Sir John Franklin’s ill-fated 19th century mission to discover the Northwest Passage across the North American continent has become a legend

The Spilsby-born explorer died in the Arctic with his 130 crew, and the wrecks of his two ships Erebus and Terror were only discovered in 2014 and 2016

The disastrous adventure, which at the time was as daring as space travel to Mars would be today, is shrouded in mystery

Various theories on how men perished include starvation, exposure and lead poisoning from canned foods

And there have been allegations that the crew members became so desperate that they resorted to cannibalism in the frozen nature of Canada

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Their story inspired Dan Simmons’ 2007 bestselling novel The Terror, which was turned into a 10-episode televised horror drama by AMC, which will air on BBC2 and iPlayer starting Wednesday, March 3.

Ridley Scott’s fictional drama inspired by real events is described as “a chilling story based on one of polar exploration’s deepest mysteries, with a crew stalked by a deadly presence”

Sue Deeks, BBC Program Acquisitions Manager, said: “The Terror is an atmospheric, character-driven drama, full of threats and forebodings, which will thrill and chill BBC viewers until to its icy ending”

The book and series take their name from HMS Terror, the ship commanded by Franklin’s deputy Francis Crozier while Franklin himself was aboard HMS Erebus

Franklin was born April 16, 1786 He was the half-cousin of Matthew Flinders, of Donington, Lincolnshire, the first to tour the Australian coast and give it his name

Franklin had joined the Royal Navy at just 14 years old and his exploits also included service in the Battle of Trafalgar in 1805 – a great victory over the French Navy

He made his first trip to the Arctic in 1818, and returned from 1819 to 1822 and again in 1825 to 1826 and was governor of what became Tasmania, Australia, from 1836 to 1843

His final mission was to find the Northwest Passage, a nautical shortcut across the North American continent, to stimulate British trade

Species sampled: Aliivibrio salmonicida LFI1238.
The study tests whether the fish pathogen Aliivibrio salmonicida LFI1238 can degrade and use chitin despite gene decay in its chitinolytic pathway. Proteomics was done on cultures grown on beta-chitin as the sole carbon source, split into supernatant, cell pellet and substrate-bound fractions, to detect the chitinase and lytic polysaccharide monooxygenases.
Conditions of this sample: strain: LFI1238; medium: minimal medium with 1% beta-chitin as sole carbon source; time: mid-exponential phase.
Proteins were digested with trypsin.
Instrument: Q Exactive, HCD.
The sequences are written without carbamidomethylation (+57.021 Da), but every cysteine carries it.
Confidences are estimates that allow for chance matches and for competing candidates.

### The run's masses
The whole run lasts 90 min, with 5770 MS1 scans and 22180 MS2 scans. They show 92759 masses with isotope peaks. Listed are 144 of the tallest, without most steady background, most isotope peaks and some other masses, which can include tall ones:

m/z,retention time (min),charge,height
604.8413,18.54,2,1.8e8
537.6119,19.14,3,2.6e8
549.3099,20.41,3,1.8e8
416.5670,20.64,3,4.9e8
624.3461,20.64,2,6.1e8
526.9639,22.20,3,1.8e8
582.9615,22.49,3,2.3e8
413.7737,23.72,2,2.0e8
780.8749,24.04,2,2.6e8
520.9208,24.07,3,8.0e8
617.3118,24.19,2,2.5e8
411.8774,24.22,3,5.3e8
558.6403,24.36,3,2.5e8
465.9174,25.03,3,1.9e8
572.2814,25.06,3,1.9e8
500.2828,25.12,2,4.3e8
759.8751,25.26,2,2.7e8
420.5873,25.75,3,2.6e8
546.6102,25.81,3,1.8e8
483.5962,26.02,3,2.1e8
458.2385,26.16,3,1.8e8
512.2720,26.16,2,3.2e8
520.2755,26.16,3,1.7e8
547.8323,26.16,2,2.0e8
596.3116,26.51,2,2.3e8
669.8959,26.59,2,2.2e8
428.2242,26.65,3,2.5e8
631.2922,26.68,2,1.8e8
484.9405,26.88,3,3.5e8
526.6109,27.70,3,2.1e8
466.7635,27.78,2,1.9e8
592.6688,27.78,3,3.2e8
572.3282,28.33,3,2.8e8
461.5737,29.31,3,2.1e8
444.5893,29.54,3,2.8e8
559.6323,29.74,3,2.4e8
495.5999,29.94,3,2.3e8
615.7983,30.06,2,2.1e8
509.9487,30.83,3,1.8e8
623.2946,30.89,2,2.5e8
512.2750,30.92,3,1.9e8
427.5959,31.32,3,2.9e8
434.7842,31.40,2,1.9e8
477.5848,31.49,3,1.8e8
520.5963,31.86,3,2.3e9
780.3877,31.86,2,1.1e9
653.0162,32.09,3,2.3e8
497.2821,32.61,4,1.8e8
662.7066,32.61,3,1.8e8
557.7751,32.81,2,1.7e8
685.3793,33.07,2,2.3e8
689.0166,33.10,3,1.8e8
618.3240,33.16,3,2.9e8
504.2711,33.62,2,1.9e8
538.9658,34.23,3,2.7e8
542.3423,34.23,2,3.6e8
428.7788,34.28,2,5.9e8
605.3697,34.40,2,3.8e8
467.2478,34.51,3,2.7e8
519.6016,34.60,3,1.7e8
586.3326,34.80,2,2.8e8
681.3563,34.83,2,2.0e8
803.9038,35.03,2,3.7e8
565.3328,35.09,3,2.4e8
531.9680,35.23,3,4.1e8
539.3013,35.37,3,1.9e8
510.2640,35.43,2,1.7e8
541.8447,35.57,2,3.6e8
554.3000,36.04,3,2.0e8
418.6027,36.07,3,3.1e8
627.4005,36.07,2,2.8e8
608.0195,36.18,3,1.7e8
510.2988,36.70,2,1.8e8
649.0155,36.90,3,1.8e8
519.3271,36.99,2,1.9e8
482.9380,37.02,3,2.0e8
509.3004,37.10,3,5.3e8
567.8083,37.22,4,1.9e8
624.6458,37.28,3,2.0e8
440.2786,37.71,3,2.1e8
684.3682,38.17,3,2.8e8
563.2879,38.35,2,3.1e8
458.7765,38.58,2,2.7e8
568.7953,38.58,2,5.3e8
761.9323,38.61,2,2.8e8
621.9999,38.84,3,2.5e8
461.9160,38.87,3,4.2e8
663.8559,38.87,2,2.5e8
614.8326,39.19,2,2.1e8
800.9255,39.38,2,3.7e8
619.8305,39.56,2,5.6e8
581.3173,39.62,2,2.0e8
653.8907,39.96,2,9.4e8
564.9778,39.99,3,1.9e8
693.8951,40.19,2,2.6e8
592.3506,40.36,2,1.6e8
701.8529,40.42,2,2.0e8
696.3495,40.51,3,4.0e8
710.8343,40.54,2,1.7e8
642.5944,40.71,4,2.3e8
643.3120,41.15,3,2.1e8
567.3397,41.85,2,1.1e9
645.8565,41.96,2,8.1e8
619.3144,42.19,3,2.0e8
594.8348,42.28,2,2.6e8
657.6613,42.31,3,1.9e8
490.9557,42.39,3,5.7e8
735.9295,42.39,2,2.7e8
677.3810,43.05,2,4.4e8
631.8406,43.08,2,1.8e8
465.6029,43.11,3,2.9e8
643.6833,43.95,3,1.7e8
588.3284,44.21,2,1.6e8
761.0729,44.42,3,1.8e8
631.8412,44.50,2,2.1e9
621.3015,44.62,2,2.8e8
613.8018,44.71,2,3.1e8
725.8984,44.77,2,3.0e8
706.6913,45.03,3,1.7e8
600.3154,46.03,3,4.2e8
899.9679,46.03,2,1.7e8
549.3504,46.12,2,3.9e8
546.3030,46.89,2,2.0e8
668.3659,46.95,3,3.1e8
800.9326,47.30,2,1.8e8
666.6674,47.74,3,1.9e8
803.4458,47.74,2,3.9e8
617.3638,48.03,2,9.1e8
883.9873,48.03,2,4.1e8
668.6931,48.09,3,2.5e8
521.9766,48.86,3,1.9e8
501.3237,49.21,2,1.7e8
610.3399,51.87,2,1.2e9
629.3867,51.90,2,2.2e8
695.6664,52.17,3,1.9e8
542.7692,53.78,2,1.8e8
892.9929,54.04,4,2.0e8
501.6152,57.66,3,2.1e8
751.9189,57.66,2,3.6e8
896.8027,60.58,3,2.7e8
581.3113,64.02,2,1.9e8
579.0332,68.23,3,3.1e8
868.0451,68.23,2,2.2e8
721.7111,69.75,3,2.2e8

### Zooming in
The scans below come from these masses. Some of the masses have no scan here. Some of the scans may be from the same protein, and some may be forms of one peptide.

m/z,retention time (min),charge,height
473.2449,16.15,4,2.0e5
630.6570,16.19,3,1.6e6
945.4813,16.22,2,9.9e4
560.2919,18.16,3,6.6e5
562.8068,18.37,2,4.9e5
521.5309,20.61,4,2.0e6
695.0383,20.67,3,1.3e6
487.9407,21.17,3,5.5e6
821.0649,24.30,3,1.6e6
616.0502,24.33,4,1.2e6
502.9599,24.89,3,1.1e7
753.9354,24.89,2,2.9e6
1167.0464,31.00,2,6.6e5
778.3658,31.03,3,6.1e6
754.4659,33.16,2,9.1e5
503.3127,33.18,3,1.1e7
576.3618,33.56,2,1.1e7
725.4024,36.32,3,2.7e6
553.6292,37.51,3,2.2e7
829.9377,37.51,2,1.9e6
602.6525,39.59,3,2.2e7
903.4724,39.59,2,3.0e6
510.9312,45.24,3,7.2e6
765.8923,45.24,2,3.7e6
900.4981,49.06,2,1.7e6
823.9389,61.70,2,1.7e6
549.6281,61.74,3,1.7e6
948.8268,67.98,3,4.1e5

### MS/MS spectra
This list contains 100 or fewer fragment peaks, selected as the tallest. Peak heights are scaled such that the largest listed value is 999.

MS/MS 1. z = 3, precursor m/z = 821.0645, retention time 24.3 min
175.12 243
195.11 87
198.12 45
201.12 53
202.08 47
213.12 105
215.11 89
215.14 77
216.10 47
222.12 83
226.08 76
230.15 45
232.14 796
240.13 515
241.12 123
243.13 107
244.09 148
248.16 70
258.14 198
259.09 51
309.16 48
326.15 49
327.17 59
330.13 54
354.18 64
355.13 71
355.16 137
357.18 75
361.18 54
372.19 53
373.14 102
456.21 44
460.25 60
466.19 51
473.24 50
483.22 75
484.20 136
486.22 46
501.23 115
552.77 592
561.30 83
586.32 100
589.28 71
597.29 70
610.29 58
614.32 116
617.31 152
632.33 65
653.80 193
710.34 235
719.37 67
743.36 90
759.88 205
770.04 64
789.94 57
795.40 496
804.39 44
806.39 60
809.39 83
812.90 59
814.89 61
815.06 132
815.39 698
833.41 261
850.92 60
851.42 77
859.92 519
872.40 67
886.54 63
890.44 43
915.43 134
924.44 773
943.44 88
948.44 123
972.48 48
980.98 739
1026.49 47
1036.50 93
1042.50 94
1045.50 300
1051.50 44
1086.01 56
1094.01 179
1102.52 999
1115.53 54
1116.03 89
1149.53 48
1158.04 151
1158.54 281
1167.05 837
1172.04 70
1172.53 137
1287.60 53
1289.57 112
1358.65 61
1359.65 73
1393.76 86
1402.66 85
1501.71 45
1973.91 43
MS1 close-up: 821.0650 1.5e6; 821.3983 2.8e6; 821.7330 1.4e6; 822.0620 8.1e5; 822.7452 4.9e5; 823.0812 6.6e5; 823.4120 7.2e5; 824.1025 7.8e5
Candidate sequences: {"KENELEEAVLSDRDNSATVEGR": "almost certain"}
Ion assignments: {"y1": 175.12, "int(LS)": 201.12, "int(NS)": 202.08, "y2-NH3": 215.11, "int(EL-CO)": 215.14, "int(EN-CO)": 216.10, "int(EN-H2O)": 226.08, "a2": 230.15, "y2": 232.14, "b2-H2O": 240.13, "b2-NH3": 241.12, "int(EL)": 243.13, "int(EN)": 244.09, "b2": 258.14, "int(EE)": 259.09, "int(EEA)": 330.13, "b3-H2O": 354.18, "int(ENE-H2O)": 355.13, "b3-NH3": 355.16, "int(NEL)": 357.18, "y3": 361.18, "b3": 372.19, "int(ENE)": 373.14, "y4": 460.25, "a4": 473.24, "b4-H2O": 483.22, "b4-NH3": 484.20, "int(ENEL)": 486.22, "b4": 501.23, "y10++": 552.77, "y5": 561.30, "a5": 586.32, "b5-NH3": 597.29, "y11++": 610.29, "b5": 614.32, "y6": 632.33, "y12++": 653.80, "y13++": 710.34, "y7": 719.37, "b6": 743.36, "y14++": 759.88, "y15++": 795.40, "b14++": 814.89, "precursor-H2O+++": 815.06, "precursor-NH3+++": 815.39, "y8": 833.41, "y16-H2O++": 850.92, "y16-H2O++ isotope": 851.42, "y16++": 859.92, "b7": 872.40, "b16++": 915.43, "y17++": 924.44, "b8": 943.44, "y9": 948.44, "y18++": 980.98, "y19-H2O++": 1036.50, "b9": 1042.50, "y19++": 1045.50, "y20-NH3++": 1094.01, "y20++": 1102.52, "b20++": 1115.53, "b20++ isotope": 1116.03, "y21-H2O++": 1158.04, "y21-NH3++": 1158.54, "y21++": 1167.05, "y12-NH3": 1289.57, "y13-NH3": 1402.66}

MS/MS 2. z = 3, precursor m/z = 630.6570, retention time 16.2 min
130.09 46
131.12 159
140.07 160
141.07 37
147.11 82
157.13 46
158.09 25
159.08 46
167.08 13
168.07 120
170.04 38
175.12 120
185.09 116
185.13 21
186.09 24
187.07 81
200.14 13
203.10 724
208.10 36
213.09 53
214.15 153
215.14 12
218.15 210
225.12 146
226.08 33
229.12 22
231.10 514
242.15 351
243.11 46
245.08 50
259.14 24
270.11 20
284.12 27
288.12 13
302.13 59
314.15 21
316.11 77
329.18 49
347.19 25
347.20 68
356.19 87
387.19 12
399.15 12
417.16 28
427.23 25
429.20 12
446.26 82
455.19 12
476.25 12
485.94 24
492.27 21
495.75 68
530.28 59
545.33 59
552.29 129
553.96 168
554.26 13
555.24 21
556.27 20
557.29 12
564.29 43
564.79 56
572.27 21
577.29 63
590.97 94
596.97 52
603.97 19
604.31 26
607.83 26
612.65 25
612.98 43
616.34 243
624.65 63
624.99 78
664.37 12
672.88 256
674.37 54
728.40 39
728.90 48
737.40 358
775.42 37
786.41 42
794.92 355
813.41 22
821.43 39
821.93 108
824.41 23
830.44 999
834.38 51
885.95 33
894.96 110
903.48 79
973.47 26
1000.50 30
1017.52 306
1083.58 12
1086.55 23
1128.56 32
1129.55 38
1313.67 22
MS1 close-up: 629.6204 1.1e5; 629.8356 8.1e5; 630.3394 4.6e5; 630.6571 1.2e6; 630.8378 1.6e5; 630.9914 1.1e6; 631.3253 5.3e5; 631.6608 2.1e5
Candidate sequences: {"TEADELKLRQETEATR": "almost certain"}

Terror and Erebus were last seen by Europeans aboard two whalers in Lancaster Sound, West Greenland, July 26, 1845

They are believed to have toured Cornwallis Island that summer and wintered on Beechey Island, where three crew members died

After two years without a word on the mission, Franklin’s wife, Lady Jane Franklin, and others called on the Admiralty to send research expeditions

In 1853 John Rae, a surveyor with the Hudson’s Bay Company, heard Inuit testimony about the plight of men and possible cannibalism and he also purchased silverware from the expedition, including a plate with the inscription “Sir John Franklin, KCH”

Bodies of crew members were found on King William Island and modern era studies of cut marks on bones supported Rae’s cannibalism claims that shocked Victorian society

William Hobson, a lieutenant in the McClintock Arctic Expedition of 1859, found a note on the Admiralty paper dated May 1847 that said “All Well” and that three men were dead

A second note from April 1848 confirmed that Franklin died at the age of 61 on June 11, 1847, a total of 24 people had died, both ships were “abandoned” and there were 105 survivors

Erebus Captain James Fitzjames and Crozier took command of the expedition and the men headed for mainland Canada, but disappeared

According to Inuit testimony, HMS Terror flipped over onto its side by ice during the winter of 1846/7, and the men spent the winter aboard HMS Erebus

Inuit said men lived inside Erebus in the spring of 1849, who joined them in hunting caribou and seals between 1849 and 1850

They also reported seeing 40 men on King William Island pulling a boat on a sled, and the Erebus, finally free from the ice, sailing south with a handful of men on board

In addition, the Inuit, a very small group of European men hunted seals in 1851 or 1852 – who would have been the last survivors

The first person to navigate the Northwest Passage by boat was Norwegian explorer Roald Admundsen on a voyage that lasted from 1903 to 1906

He would also beat British explorer Robert Falcon Scott at the 34-day South Pole, arriving on December 14, 1911

The Terror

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